Scientist of the Day - Frederick William Beechey
Frederick William Beechey, an officer in the British Royal Navy, was born Feb. 17, 1796. When the British Admiralty embarked on a campaign to discover a Northwest Passage across North America, Beechey was in from the beginning, sailing with John Franklin in 1818 and Edward Parry in 1819. In 1823, Franklin embarked on an overland journey up through Canada, following the Mackenzie River to the Arctic sea. He was then to go west toward the Bering Sea, and Beechey was sent out in command of HMS Blossom to around the horn to the Bering Sea and rendezvous with Franklin. The Blossom got all the way to Point Barrow (which Beechey discovered and named), but Franklin never made an appearance (he had to turn around when still a few hundred miles east of Point Barrow). Nevertheless, Beechey explored much of what is now the Alaskan coast and encountered the native Inupiat peoples. Beechey was one of many Royal Navy officers who were both scientifically and artistically trained, so he was able to illustrate his narrative with his own sketches, four of which you see above. The fourth image shows Beechey erecting a marker post to let Franklin know they had made it this far.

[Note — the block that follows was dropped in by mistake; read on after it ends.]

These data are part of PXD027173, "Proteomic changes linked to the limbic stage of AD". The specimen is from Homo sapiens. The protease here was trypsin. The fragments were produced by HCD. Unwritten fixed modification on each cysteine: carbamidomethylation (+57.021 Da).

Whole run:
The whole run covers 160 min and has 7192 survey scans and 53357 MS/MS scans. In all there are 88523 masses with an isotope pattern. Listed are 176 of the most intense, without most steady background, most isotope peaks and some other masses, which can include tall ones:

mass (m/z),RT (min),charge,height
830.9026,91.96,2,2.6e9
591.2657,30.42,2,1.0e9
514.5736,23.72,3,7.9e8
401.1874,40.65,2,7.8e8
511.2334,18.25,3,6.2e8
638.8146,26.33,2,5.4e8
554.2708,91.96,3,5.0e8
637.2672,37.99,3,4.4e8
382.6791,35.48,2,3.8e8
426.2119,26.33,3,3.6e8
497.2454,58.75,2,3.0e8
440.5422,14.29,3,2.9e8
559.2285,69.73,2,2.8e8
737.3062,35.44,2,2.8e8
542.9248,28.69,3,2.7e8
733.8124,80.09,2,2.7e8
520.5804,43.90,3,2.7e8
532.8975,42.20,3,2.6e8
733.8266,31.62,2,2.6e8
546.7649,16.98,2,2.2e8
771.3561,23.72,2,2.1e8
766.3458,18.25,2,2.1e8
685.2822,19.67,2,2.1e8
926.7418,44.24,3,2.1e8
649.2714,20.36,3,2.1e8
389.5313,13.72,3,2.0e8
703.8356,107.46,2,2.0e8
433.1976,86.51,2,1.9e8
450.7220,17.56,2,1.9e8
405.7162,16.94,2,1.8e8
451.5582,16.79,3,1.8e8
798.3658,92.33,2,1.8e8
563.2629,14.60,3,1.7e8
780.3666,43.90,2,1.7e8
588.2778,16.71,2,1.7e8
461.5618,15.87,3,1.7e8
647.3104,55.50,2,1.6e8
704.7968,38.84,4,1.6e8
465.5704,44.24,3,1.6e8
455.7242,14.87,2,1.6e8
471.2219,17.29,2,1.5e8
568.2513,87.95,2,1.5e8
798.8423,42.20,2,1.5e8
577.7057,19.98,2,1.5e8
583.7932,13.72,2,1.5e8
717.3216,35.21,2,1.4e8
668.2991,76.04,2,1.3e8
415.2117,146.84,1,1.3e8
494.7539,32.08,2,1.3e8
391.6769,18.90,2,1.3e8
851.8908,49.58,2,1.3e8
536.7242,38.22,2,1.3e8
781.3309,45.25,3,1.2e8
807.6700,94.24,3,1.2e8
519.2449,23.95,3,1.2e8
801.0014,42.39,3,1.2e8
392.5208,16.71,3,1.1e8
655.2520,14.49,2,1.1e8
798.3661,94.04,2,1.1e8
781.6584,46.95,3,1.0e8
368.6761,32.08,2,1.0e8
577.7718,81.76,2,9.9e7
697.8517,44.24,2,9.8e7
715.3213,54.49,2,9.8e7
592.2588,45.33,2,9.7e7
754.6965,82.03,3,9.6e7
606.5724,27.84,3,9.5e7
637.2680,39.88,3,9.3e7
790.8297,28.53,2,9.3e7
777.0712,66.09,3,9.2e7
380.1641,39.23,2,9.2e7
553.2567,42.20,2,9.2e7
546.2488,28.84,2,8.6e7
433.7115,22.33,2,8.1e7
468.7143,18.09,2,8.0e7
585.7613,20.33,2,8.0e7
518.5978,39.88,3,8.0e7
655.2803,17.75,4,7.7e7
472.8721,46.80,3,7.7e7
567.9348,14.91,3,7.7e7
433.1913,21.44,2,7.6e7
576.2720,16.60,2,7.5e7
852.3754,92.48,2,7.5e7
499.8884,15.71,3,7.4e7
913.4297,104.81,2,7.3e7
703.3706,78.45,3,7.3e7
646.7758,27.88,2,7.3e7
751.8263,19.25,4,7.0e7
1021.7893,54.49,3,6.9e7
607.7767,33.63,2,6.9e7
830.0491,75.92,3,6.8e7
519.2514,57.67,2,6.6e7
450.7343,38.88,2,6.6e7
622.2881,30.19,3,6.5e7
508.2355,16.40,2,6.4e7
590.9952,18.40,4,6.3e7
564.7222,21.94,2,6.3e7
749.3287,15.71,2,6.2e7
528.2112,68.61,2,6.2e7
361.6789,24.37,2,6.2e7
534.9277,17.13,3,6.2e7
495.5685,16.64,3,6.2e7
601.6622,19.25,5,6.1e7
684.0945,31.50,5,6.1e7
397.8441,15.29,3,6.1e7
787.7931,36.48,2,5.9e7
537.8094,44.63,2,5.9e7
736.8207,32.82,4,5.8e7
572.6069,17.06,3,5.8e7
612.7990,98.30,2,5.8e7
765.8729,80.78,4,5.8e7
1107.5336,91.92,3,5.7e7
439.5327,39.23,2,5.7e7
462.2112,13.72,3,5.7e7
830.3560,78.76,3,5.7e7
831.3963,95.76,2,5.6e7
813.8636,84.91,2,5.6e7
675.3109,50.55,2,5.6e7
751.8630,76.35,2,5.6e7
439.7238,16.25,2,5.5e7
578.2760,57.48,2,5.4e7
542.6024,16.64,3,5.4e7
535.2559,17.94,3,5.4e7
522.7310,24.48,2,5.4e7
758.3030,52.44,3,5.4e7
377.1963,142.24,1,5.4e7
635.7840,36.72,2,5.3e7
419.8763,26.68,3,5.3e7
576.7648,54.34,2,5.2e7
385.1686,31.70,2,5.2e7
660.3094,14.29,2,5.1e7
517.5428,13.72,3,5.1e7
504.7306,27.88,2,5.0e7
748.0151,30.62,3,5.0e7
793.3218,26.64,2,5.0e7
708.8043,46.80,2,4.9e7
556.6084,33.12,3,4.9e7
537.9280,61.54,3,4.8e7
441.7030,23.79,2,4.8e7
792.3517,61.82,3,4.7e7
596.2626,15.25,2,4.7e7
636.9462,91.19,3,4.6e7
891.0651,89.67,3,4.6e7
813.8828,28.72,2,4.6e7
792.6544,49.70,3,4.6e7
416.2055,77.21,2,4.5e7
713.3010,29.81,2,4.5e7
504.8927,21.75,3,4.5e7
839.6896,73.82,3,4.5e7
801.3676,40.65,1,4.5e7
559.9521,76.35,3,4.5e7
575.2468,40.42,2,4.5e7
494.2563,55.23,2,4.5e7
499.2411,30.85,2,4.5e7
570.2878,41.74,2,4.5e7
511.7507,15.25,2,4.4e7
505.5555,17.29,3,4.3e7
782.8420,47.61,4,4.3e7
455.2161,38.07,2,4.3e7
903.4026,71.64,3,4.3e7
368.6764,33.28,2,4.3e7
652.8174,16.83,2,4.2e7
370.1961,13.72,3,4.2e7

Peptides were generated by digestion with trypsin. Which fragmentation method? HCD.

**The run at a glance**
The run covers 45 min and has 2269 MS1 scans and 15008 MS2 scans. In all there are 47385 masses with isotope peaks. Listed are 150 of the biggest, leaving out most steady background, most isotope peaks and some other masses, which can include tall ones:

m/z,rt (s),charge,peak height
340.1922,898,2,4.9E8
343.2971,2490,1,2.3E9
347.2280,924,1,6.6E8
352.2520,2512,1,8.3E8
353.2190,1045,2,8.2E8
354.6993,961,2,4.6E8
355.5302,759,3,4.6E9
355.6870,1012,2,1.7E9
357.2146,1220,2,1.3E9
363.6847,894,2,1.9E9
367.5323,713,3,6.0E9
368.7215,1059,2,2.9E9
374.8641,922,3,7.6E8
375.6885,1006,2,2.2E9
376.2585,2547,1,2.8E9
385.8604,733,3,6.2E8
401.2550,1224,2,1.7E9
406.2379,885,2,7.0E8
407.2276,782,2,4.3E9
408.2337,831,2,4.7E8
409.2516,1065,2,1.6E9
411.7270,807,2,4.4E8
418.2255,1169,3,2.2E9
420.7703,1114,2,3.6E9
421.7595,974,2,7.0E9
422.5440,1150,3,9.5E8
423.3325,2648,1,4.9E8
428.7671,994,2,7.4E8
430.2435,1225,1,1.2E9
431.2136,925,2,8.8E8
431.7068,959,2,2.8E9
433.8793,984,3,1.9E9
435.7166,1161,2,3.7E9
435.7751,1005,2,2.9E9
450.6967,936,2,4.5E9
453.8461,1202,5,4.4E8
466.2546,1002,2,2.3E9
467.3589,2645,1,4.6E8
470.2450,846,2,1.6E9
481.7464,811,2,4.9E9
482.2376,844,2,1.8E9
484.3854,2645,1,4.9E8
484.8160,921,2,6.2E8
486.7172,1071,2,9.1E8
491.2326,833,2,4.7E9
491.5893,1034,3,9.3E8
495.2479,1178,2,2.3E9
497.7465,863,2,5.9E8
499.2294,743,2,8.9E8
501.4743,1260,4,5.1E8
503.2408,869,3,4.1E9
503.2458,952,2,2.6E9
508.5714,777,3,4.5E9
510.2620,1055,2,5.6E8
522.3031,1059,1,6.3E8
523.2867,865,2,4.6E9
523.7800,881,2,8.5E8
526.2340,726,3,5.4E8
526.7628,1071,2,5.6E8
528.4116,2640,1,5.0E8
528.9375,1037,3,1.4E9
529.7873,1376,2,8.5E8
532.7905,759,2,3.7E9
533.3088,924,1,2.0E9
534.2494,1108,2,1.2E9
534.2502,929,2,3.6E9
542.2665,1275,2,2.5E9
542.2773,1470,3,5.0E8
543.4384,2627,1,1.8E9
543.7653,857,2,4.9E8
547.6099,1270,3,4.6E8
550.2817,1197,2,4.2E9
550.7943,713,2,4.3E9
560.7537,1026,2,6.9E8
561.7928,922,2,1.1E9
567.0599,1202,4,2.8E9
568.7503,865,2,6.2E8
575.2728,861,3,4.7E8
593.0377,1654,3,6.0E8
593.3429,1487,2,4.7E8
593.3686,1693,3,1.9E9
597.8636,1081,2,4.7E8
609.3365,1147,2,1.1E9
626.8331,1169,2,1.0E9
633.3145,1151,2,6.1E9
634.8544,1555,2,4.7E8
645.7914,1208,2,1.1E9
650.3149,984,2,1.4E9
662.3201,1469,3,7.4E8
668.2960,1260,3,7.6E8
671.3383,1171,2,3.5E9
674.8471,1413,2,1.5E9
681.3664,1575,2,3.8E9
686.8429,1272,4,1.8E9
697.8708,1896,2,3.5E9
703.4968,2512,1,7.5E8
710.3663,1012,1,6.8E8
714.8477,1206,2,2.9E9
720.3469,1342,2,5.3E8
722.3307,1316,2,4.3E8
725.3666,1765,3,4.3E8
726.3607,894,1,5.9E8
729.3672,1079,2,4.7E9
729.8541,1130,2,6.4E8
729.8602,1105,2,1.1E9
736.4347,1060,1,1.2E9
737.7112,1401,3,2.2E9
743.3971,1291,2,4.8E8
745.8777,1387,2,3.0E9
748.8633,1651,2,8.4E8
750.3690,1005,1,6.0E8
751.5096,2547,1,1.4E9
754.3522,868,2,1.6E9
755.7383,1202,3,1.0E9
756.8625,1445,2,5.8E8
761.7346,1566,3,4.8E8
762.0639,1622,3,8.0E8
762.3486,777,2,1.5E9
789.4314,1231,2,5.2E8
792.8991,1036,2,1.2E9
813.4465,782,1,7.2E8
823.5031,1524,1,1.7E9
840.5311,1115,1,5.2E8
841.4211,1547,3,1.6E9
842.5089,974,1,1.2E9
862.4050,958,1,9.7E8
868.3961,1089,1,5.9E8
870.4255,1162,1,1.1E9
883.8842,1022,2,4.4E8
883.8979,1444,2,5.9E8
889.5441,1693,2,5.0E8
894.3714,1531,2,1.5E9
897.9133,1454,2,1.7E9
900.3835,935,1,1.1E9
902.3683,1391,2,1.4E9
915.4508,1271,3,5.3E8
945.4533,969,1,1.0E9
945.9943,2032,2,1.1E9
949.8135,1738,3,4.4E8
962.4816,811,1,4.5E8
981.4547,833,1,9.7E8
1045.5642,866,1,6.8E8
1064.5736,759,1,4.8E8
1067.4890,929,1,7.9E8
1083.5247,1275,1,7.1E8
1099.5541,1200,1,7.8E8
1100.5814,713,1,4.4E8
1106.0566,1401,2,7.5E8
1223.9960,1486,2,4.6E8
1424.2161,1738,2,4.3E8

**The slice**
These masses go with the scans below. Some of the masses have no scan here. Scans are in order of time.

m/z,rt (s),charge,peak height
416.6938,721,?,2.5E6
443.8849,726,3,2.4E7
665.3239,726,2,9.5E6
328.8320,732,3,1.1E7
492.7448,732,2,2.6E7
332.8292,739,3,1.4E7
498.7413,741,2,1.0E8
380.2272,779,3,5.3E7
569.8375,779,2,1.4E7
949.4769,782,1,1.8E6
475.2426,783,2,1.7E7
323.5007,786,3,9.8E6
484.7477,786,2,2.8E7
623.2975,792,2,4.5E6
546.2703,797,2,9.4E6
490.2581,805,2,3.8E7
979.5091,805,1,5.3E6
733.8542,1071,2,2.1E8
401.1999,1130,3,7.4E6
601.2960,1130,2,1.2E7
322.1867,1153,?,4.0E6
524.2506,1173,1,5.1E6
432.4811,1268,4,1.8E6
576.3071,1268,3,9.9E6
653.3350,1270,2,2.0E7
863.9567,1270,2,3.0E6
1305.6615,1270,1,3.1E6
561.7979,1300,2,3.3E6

There is an oil portrait of Beechey in the National Portrait Gallery in London, by that indefatigable Arctic portraitist, Stephen Pearce (see last image above). We displayed Beechey's narrative in our 2008 exhibition, Ice: A Victorian Romance.
Dr. William B. Ashworth, Jr., Consultant for the History of Science, Linda Hall Library and Associate Professor, Department of History, University of Missouri-Kansas City